Going Beyond a Functional Consolidation
A step past an RTC is an in-house bank (IHB). An IHB goes beyond the functional consolidation of treasury to create a single, legal entity that holds the corporation’s balances and manages its market-facing exposures. As a central holder of balances, an IHB enables a company to self-fund across multiple locations with cash available at the group level, thus reducing reliance on external funding sources.
Better management of foreign exchange is another key benefit of an IHB, as a company can take a portfolio approach to its currency holdings rather than making one-off foreign exchange trades at a local entity level. Depending on the level of sophistication, this is often combined with more efficient netting capabilities. This allows IHB participants to offset positions bilaterally, with the IHB as a central counterparty, instead of multilaterally, spread out across the organization and external trading partners.
However, these benefits don’t come easily to a decentralized organization. The effort to set up an IHB requires close coordination with senior management outside of treasury, such as those in financial planning and analysis, and its objectives have to be closely aligned with those of the overall company. An IHB structure requires significant legal considerations and carries ongoing tax consequences all the way through to client-facing units like sales, especially when run as a profit center.
Maximum Consolidation on All Fronts
An on-behalf-of (OBO) structure or payment factory is one of the most advanced centralized structures in the market today. This framework combines the functional efficiency of an SSC with the strategic liquidity focus of an IHB. In an OBO, the IHB entity not only holds the cash balances of all allowed participants in the company, but also transacts payments and receipts on behalf of the local entities. In this case, participating local entities will no longer hold operating accounts in their name (with some exceptions due to local requirements) but instead will use the IHB entity’s physical bank accounts to transact with their vendors and customers and an internal subledger to track their overall cash position.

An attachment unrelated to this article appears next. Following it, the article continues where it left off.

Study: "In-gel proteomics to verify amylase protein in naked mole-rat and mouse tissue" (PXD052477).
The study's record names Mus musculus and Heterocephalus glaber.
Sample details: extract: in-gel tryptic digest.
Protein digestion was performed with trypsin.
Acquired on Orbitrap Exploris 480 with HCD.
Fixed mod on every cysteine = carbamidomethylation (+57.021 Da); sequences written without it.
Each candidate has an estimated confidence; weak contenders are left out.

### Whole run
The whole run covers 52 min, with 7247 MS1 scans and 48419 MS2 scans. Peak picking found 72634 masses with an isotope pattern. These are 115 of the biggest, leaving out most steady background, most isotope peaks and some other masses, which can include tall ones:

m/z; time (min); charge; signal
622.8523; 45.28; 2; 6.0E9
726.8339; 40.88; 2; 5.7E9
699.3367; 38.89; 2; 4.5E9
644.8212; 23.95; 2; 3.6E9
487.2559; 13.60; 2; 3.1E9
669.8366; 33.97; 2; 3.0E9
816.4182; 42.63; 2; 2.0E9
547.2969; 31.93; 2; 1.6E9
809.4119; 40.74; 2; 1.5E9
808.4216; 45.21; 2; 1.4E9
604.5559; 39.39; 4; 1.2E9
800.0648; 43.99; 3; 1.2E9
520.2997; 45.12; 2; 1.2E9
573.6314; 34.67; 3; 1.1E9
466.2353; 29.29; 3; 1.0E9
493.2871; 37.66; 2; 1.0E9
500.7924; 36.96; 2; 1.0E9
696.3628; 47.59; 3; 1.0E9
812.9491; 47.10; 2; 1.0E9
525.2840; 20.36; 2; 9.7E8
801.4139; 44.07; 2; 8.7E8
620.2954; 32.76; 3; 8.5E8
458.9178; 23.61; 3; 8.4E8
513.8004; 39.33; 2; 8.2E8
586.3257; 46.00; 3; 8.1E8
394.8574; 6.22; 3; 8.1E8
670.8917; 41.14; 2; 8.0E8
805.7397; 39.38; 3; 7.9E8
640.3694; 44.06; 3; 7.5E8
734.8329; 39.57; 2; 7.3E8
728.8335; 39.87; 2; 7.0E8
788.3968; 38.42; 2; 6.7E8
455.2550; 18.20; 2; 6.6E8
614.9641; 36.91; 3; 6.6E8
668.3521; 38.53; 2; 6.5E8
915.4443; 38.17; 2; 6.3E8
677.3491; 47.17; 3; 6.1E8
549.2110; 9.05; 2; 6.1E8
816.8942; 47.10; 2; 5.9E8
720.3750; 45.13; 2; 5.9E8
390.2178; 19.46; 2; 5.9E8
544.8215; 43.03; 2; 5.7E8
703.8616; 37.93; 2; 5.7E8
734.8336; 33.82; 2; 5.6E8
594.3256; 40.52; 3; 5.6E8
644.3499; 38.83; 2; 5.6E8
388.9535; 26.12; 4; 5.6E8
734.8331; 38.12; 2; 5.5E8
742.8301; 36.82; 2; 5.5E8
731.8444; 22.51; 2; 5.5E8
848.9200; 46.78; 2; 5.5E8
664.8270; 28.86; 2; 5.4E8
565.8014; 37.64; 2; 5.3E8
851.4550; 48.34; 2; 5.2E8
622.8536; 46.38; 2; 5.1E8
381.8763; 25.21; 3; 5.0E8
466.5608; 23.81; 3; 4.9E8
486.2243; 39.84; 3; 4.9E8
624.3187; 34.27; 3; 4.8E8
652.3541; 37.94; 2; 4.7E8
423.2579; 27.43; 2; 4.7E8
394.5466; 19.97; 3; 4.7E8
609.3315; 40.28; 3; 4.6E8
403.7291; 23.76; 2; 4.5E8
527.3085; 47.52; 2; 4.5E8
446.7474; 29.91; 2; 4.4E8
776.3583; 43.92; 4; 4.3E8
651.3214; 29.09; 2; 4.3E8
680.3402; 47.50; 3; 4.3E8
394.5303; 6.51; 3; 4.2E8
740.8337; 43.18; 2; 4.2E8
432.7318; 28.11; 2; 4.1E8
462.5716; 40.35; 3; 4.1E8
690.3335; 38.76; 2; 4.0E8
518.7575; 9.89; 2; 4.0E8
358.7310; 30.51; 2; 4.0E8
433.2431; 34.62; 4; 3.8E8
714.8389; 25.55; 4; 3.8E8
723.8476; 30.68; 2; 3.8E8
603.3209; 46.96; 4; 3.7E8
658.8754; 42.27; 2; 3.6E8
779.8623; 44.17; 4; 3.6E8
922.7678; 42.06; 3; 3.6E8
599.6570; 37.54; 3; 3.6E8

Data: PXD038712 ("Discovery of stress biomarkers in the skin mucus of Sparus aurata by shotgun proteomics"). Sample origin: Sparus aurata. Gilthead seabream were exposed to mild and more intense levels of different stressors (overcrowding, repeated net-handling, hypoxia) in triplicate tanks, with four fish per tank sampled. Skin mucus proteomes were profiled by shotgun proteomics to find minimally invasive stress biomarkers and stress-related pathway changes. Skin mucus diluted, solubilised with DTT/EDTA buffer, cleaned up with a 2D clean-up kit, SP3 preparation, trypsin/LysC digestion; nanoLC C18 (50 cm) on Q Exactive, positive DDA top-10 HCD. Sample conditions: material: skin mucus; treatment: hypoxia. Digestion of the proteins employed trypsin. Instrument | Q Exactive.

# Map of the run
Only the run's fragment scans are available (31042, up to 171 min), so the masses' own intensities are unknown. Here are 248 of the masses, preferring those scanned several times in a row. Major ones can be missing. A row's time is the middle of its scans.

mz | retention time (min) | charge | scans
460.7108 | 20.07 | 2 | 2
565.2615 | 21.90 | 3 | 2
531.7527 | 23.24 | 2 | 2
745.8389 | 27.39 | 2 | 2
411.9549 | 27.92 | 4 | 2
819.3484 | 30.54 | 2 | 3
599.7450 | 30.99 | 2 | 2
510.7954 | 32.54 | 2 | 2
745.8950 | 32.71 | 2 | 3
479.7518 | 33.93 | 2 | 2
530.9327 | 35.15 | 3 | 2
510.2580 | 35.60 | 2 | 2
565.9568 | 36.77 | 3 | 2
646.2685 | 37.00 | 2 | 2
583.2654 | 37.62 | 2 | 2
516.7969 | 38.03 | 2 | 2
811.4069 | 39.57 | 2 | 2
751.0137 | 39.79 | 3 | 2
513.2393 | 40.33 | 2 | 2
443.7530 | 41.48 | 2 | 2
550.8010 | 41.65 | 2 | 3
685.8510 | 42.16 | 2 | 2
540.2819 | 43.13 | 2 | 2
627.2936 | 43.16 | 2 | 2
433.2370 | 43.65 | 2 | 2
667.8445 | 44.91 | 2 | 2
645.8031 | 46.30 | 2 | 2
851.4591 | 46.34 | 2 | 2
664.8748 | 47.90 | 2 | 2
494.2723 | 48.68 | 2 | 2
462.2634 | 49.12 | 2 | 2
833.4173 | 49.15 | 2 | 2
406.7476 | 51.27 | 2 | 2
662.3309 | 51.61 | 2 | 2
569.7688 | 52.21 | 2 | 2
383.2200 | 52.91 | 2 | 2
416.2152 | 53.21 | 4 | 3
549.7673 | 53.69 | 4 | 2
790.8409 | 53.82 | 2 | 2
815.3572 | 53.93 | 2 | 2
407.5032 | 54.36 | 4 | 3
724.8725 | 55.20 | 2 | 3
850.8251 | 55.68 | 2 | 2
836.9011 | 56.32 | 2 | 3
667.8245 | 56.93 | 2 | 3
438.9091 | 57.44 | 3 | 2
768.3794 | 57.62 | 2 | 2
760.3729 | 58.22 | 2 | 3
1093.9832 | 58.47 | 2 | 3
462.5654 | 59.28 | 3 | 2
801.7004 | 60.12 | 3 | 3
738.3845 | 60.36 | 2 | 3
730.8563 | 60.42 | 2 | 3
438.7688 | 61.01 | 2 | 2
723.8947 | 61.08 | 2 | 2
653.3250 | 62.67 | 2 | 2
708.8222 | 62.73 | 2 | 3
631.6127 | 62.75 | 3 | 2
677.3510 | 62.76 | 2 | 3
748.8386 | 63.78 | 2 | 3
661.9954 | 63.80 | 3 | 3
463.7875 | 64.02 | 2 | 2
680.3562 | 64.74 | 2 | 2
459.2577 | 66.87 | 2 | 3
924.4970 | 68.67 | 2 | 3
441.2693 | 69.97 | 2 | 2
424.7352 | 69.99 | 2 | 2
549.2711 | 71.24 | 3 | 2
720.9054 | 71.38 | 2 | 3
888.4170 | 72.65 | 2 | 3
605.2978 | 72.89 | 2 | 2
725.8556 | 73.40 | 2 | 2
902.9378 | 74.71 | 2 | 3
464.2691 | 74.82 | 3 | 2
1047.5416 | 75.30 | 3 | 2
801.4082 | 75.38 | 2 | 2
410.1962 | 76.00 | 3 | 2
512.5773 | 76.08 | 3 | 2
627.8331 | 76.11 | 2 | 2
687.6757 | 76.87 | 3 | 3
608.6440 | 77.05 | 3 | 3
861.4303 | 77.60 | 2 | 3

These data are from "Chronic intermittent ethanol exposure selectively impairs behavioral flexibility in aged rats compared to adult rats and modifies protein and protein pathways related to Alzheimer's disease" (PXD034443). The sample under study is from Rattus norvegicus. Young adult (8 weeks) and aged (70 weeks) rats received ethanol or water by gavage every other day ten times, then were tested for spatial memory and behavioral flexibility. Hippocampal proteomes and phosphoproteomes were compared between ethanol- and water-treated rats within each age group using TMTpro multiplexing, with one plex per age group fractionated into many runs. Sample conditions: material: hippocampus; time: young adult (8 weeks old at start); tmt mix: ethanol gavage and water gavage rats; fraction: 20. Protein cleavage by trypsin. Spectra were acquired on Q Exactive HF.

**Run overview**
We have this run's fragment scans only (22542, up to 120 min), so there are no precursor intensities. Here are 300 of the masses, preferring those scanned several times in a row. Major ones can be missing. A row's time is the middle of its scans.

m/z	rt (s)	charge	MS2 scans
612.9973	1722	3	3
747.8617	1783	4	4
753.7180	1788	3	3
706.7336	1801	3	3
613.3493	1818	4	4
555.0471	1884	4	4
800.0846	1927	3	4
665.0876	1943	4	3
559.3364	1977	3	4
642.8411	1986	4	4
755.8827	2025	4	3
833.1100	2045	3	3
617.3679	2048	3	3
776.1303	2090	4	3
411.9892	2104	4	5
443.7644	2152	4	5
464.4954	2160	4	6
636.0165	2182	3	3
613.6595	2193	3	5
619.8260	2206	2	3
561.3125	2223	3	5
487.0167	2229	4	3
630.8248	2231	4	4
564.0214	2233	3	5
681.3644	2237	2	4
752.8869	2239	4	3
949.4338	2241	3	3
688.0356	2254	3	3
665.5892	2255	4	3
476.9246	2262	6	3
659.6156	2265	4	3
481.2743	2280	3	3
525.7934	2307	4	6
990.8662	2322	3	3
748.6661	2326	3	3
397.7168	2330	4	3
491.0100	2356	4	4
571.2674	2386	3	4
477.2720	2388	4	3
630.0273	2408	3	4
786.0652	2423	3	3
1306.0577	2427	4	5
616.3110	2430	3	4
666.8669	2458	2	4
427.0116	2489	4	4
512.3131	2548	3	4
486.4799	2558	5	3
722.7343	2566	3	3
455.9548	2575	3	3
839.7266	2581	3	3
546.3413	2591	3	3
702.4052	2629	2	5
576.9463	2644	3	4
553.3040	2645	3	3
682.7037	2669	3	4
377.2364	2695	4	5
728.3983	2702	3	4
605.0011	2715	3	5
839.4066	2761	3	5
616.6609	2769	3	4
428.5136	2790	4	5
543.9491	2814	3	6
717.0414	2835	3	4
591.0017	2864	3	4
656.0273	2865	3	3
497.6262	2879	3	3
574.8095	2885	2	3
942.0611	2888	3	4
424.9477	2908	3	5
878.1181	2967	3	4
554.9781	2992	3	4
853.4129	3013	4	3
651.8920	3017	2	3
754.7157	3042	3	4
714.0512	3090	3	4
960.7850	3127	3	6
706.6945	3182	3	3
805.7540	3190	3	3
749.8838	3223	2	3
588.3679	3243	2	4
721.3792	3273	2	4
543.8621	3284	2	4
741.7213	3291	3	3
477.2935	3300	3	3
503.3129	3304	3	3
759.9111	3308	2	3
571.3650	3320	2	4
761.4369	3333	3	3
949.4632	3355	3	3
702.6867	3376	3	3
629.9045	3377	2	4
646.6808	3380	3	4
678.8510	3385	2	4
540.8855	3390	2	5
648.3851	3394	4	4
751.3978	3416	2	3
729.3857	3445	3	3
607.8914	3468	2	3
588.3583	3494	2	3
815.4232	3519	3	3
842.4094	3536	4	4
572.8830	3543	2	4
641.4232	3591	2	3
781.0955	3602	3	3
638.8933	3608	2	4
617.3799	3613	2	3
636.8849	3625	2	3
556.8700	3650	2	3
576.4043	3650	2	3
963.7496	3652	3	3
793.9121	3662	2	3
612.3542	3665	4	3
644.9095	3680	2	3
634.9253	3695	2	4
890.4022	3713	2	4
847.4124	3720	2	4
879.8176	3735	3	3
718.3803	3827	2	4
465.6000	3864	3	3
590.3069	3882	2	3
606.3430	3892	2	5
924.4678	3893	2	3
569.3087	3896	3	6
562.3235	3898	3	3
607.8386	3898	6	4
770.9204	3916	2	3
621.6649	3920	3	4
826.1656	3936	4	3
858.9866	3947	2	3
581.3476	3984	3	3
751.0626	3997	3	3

As a result, the key benefit of the OBO structure is that it vastly reduces the number of accounts the organization holds globally, depending on the number of participating entities. That said, not all entities may participate in an OBO structure; regulatory and tax considerations in its country of domicile largely determine an entity’s ability to participate in a complex structure, so your internal tax and legal colleagues will have to weigh in on the setup.
In addition to these externally driven considerations, the single biggest obstacle in a group of companies is tracking and managing intercompany positions, so it’s typically most effective and realistic in a single ERP environment. At this stage, companies can also take advantage of XML file formats and virtual structures to run and optimize the configuration.
A Journey Best Taken With a Knowledgeable Guide
Choosing to centralize treasury is about finding the right fit for your organization. With time, and given the dynamic nature of a growing multinational footprint, your approach to centralization may also need to be revisited. What is scalable today may no longer be at a later stage.
While agile is a term derived from software development, it can also be applied to a living and breathing treasury organization. Don’t try to go all the way in one go. A phased approached with the buy-in of top corporate executives, local management and affected employees will lead to greater acceptance, a more solid setup at each step and, ultimately, a successful implementation.
To determine the optimal structure for your organization, it helps to work with a bank and vendors whose other clients have traveled down this path before you and tap into their lessons learned. They are often supportive and even willing to put you in touch with your counterparts at these companies. Their insights into implementing new treasury structures, along with the successes and challenges experienced along the way, can be invaluable to evaluate options for your organization.
Internal communication is also crucial. Obtaining and reviewing input from your stakeholders—operating entities, legal, tax, IT and others—is vital in determining not only the appropriate treasury structure for today, but also for where your organization will be tomorrow.